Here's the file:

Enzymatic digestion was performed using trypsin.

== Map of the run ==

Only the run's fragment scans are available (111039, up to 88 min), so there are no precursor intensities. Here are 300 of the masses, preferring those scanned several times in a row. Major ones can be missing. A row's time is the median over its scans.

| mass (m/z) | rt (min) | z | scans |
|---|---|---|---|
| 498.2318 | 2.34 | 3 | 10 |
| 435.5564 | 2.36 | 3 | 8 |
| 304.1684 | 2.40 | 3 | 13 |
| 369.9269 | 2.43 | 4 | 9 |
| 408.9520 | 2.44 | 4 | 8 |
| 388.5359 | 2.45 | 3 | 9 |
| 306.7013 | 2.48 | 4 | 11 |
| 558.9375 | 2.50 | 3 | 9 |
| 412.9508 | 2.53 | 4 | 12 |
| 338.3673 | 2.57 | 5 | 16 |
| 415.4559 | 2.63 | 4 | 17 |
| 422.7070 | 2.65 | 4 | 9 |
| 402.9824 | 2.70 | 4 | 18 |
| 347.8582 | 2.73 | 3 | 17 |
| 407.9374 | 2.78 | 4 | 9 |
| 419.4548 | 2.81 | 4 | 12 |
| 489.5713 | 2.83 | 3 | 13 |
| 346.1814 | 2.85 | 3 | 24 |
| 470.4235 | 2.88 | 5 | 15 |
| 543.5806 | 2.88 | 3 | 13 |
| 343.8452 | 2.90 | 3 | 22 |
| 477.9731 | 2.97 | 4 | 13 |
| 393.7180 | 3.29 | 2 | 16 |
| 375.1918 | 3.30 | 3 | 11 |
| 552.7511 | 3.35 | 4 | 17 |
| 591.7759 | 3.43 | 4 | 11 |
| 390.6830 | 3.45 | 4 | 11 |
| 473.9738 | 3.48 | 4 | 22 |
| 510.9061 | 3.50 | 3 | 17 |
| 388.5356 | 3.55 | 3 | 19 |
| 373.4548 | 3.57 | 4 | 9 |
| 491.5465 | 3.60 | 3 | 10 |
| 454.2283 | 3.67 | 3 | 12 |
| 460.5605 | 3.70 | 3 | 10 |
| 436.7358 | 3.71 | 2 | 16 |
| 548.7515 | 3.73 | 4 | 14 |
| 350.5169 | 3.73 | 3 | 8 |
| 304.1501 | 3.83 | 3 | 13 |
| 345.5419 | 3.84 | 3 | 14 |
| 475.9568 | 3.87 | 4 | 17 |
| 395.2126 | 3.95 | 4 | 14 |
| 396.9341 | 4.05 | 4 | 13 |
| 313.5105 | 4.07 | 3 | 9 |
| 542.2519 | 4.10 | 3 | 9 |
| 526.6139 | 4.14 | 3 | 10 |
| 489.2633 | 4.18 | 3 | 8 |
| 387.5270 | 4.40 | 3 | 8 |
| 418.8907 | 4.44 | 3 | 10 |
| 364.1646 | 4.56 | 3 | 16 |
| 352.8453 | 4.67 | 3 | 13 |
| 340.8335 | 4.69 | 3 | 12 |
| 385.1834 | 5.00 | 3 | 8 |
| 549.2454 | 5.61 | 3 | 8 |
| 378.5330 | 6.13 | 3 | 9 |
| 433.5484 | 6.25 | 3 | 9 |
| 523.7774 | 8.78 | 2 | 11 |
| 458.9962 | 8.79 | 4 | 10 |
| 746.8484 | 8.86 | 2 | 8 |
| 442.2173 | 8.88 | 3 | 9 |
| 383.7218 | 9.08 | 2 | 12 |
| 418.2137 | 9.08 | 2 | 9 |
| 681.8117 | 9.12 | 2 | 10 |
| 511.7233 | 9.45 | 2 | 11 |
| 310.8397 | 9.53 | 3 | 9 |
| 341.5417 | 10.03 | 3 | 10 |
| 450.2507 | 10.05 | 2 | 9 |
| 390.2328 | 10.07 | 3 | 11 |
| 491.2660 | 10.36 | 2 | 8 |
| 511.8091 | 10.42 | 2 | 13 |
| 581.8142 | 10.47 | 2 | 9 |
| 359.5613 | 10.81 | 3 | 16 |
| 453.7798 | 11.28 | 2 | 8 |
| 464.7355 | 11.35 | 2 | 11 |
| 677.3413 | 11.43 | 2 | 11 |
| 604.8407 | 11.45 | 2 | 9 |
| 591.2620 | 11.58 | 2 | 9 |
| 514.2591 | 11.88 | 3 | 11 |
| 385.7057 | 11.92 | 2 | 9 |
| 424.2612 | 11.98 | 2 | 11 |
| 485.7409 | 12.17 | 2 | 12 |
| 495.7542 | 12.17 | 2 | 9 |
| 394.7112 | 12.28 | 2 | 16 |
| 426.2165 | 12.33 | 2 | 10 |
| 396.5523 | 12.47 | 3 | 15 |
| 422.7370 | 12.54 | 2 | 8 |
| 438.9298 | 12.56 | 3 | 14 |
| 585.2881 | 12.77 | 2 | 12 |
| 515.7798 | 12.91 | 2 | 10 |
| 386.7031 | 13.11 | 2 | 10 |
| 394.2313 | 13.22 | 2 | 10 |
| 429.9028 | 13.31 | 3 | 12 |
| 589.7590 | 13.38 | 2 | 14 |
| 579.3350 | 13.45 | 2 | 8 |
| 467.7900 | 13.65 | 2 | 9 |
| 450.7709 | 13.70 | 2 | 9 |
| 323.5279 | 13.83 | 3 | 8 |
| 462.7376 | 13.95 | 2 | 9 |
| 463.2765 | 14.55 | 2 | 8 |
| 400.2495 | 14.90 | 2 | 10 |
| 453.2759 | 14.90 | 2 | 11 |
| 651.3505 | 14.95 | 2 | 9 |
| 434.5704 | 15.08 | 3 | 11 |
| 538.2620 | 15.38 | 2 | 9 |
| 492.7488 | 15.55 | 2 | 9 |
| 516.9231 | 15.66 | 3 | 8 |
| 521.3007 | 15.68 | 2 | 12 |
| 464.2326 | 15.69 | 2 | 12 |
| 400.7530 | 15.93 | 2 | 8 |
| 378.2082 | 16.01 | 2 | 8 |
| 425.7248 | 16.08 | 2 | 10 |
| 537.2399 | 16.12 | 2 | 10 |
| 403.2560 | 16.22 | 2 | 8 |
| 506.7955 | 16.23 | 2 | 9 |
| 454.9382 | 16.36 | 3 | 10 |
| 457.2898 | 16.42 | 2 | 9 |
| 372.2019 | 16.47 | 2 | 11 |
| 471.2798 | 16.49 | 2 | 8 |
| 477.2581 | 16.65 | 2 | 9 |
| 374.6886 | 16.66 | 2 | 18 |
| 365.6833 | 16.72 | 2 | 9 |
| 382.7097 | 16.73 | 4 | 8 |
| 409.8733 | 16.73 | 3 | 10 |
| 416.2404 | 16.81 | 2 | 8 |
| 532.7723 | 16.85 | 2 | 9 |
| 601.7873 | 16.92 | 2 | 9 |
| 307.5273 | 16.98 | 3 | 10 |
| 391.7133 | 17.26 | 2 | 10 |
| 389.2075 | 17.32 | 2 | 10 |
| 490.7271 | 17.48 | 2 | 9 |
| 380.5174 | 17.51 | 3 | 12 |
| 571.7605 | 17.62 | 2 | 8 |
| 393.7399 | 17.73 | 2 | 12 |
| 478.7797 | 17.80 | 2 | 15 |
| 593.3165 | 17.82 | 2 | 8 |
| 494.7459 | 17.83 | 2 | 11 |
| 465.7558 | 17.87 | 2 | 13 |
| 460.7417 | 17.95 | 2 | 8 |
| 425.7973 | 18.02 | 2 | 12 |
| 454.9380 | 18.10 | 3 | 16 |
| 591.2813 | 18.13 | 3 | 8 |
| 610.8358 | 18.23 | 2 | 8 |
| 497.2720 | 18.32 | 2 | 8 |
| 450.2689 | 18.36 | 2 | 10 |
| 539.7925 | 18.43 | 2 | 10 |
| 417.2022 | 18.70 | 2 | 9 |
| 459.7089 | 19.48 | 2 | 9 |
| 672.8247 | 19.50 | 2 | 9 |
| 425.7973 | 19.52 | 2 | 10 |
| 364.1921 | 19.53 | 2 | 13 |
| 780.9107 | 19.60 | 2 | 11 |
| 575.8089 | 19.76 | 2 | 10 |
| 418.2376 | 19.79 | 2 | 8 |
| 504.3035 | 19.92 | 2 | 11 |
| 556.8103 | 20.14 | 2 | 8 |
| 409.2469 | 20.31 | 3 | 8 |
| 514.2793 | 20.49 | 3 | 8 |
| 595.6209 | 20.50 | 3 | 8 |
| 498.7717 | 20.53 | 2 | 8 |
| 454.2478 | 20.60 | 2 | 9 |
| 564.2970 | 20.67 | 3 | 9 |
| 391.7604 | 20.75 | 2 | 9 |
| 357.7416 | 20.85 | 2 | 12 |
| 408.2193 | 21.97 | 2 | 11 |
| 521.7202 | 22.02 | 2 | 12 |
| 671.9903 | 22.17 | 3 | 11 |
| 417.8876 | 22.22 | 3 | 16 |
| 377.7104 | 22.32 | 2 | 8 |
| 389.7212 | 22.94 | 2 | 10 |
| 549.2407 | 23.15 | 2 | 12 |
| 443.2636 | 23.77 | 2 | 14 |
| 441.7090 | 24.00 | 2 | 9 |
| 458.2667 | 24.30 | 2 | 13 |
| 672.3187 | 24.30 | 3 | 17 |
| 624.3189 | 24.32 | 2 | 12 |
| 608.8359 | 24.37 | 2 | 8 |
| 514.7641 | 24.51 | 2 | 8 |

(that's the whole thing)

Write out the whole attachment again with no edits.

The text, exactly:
Enzymatic digestion was performed using trypsin.

== Map of the run ==

Only the run's fragment scans are available (111039, up to 88 min), so there are no precursor intensities. Here are 300 of the masses, preferring those scanned several times in a row. Major ones can be missing. A row's time is the median over its scans.

| mass (m/z) | rt (min) | z | scans |
|---|---|---|---|
| 498.2318 | 2.34 | 3 | 10 |
| 435.5564 | 2.36 | 3 | 8 |
| 304.1684 | 2.40 | 3 | 13 |
| 369.9269 | 2.43 | 4 | 9 |
| 408.9520 | 2.44 | 4 | 8 |
| 388.5359 | 2.45 | 3 | 9 |
| 306.7013 | 2.48 | 4 | 11 |
| 558.9375 | 2.50 | 3 | 9 |
| 412.9508 | 2.53 | 4 | 12 |
| 338.3673 | 2.57 | 5 | 16 |
| 415.4559 | 2.63 | 4 | 17 |
| 422.7070 | 2.65 | 4 | 9 |
| 402.9824 | 2.70 | 4 | 18 |
| 347.8582 | 2.73 | 3 | 17 |
| 407.9374 | 2.78 | 4 | 9 |
| 419.4548 | 2.81 | 4 | 12 |
| 489.5713 | 2.83 | 3 | 13 |
| 346.1814 | 2.85 | 3 | 24 |
| 470.4235 | 2.88 | 5 | 15 |
| 543.5806 | 2.88 | 3 | 13 |
| 343.8452 | 2.90 | 3 | 22 |
| 477.9731 | 2.97 | 4 | 13 |
| 393.7180 | 3.29 | 2 | 16 |
| 375.1918 | 3.30 | 3 | 11 |
| 552.7511 | 3.35 | 4 | 17 |
| 591.7759 | 3.43 | 4 | 11 |
| 390.6830 | 3.45 | 4 | 11 |
| 473.9738 | 3.48 | 4 | 22 |
| 510.9061 | 3.50 | 3 | 17 |
| 388.5356 | 3.55 | 3 | 19 |
| 373.4548 | 3.57 | 4 | 9 |
| 491.5465 | 3.60 | 3 | 10 |
| 454.2283 | 3.67 | 3 | 12 |
| 460.5605 | 3.70 | 3 | 10 |
| 436.7358 | 3.71 | 2 | 16 |
| 548.7515 | 3.73 | 4 | 14 |
| 350.5169 | 3.73 | 3 | 8 |
| 304.1501 | 3.83 | 3 | 13 |
| 345.5419 | 3.84 | 3 | 14 |
| 475.9568 | 3.87 | 4 | 17 |
| 395.2126 | 3.95 | 4 | 14 |
| 396.9341 | 4.05 | 4 | 13 |
| 313.5105 | 4.07 | 3 | 9 |
| 542.2519 | 4.10 | 3 | 9 |
| 526.6139 | 4.14 | 3 | 10 |
| 489.2633 | 4.18 | 3 | 8 |
| 387.5270 | 4.40 | 3 | 8 |
| 418.8907 | 4.44 | 3 | 10 |
| 364.1646 | 4.56 | 3 | 16 |
| 352.8453 | 4.67 | 3 | 13 |
| 340.8335 | 4.69 | 3 | 12 |
| 385.1834 | 5.00 | 3 | 8 |
| 549.2454 | 5.61 | 3 | 8 |
| 378.5330 | 6.13 | 3 | 9 |
| 433.5484 | 6.25 | 3 | 9 |
| 523.7774 | 8.78 | 2 | 11 |
| 458.9962 | 8.79 | 4 | 10 |
| 746.8484 | 8.86 | 2 | 8 |
| 442.2173 | 8.88 | 3 | 9 |
| 383.7218 | 9.08 | 2 | 12 |
| 418.2137 | 9.08 | 2 | 9 |
| 681.8117 | 9.12 | 2 | 10 |
| 511.7233 | 9.45 | 2 | 11 |
| 310.8397 | 9.53 | 3 | 9 |
| 341.5417 | 10.03 | 3 | 10 |
| 450.2507 | 10.05 | 2 | 9 |
| 390.2328 | 10.07 | 3 | 11 |
| 491.2660 | 10.36 | 2 | 8 |
| 511.8091 | 10.42 | 2 | 13 |
| 581.8142 | 10.47 | 2 | 9 |
| 359.5613 | 10.81 | 3 | 16 |
| 453.7798 | 11.28 | 2 | 8 |
| 464.7355 | 11.35 | 2 | 11 |
| 677.3413 | 11.43 | 2 | 11 |
| 604.8407 | 11.45 | 2 | 9 |
| 591.2620 | 11.58 | 2 | 9 |
| 514.2591 | 11.88 | 3 | 11 |
| 385.7057 | 11.92 | 2 | 9 |
| 424.2612 | 11.98 | 2 | 11 |
| 485.7409 | 12.17 | 2 | 12 |
| 495.7542 | 12.17 | 2 | 9 |
| 394.7112 | 12.28 | 2 | 16 |
| 426.2165 | 12.33 | 2 | 10 |
| 396.5523 | 12.47 | 3 | 15 |
| 422.7370 | 12.54 | 2 | 8 |
| 438.9298 | 12.56 | 3 | 14 |
| 585.2881 | 12.77 | 2 | 12 |
| 515.7798 | 12.91 | 2 | 10 |
| 386.7031 | 13.11 | 2 | 10 |
| 394.2313 | 13.22 | 2 | 10 |
| 429.9028 | 13.31 | 3 | 12 |
| 589.7590 | 13.38 | 2 | 14 |
| 579.3350 | 13.45 | 2 | 8 |
| 467.7900 | 13.65 | 2 | 9 |
| 450.7709 | 13.70 | 2 | 9 |
| 323.5279 | 13.83 | 3 | 8 |
| 462.7376 | 13.95 | 2 | 9 |
| 463.2765 | 14.55 | 2 | 8 |
| 400.2495 | 14.90 | 2 | 10 |
| 453.2759 | 14.90 | 2 | 11 |
| 651.3505 | 14.95 | 2 | 9 |
| 434.5704 | 15.08 | 3 | 11 |
| 538.2620 | 15.38 | 2 | 9 |
| 492.7488 | 15.55 | 2 | 9 |
| 516.9231 | 15.66 | 3 | 8 |
| 521.3007 | 15.68 | 2 | 12 |
| 464.2326 | 15.69 | 2 | 12 |
| 400.7530 | 15.93 | 2 | 8 |
| 378.2082 | 16.01 | 2 | 8 |
| 425.7248 | 16.08 | 2 | 10 |
| 537.2399 | 16.12 | 2 | 10 |
| 403.2560 | 16.22 | 2 | 8 |
| 506.7955 | 16.23 | 2 | 9 |
| 454.9382 | 16.36 | 3 | 10 |
| 457.2898 | 16.42 | 2 | 9 |
| 372.2019 | 16.47 | 2 | 11 |
| 471.2798 | 16.49 | 2 | 8 |
| 477.2581 | 16.65 | 2 | 9 |
| 374.6886 | 16.66 | 2 | 18 |
| 365.6833 | 16.72 | 2 | 9 |
| 382.7097 | 16.73 | 4 | 8 |
| 409.8733 | 16.73 | 3 | 10 |
| 416.2404 | 16.81 | 2 | 8 |
| 532.7723 | 16.85 | 2 | 9 |
| 601.7873 | 16.92 | 2 | 9 |
| 307.5273 | 16.98 | 3 | 10 |
| 391.7133 | 17.26 | 2 | 10 |
| 389.2075 | 17.32 | 2 | 10 |
| 490.7271 | 17.48 | 2 | 9 |
| 380.5174 | 17.51 | 3 | 12 |
| 571.7605 | 17.62 | 2 | 8 |
| 393.7399 | 17.73 | 2 | 12 |
| 478.7797 | 17.80 | 2 | 15 |
| 593.3165 | 17.82 | 2 | 8 |
| 494.7459 | 17.83 | 2 | 11 |
| 465.7558 | 17.87 | 2 | 13 |
| 460.7417 | 17.95 | 2 | 8 |
| 425.7973 | 18.02 | 2 | 12 |
| 454.9380 | 18.10 | 3 | 16 |
| 591.2813 | 18.13 | 3 | 8 |
| 610.8358 | 18.23 | 2 | 8 |
| 497.2720 | 18.32 | 2 | 8 |
| 450.2689 | 18.36 | 2 | 10 |
| 539.7925 | 18.43 | 2 | 10 |
| 417.2022 | 18.70 | 2 | 9 |
| 459.7089 | 19.48 | 2 | 9 |
| 672.8247 | 19.50 | 2 | 9 |
| 425.7973 | 19.52 | 2 | 10 |
| 364.1921 | 19.53 | 2 | 13 |
| 780.9107 | 19.60 | 2 | 11 |
| 575.8089 | 19.76 | 2 | 10 |
| 418.2376 | 19.79 | 2 | 8 |
| 504.3035 | 19.92 | 2 | 11 |
| 556.8103 | 20.14 | 2 | 8 |
| 409.2469 | 20.31 | 3 | 8 |
| 514.2793 | 20.49 | 3 | 8 |
| 595.6209 | 20.50 | 3 | 8 |
| 498.7717 | 20.53 | 2 | 8 |
| 454.2478 | 20.60 | 2 | 9 |
| 564.2970 | 20.67 | 3 | 9 |
| 391.7604 | 20.75 | 2 | 9 |
| 357.7416 | 20.85 | 2 | 12 |
| 408.2193 | 21.97 | 2 | 11 |
| 521.7202 | 22.02 | 2 | 12 |
| 671.9903 | 22.17 | 3 | 11 |
| 417.8876 | 22.22 | 3 | 16 |
| 377.7104 | 22.32 | 2 | 8 |
| 389.7212 | 22.94 | 2 | 10 |
| 549.2407 | 23.15 | 2 | 12 |
| 443.2636 | 23.77 | 2 | 14 |
| 441.7090 | 24.00 | 2 | 9 |
| 458.2667 | 24.30 | 2 | 13 |
| 672.3187 | 24.30 | 3 | 17 |
| 624.3189 | 24.32 | 2 | 12 |
| 608.8359 | 24.37 | 2 | 8 |
| 514.7641 | 24.51 | 2 | 8 |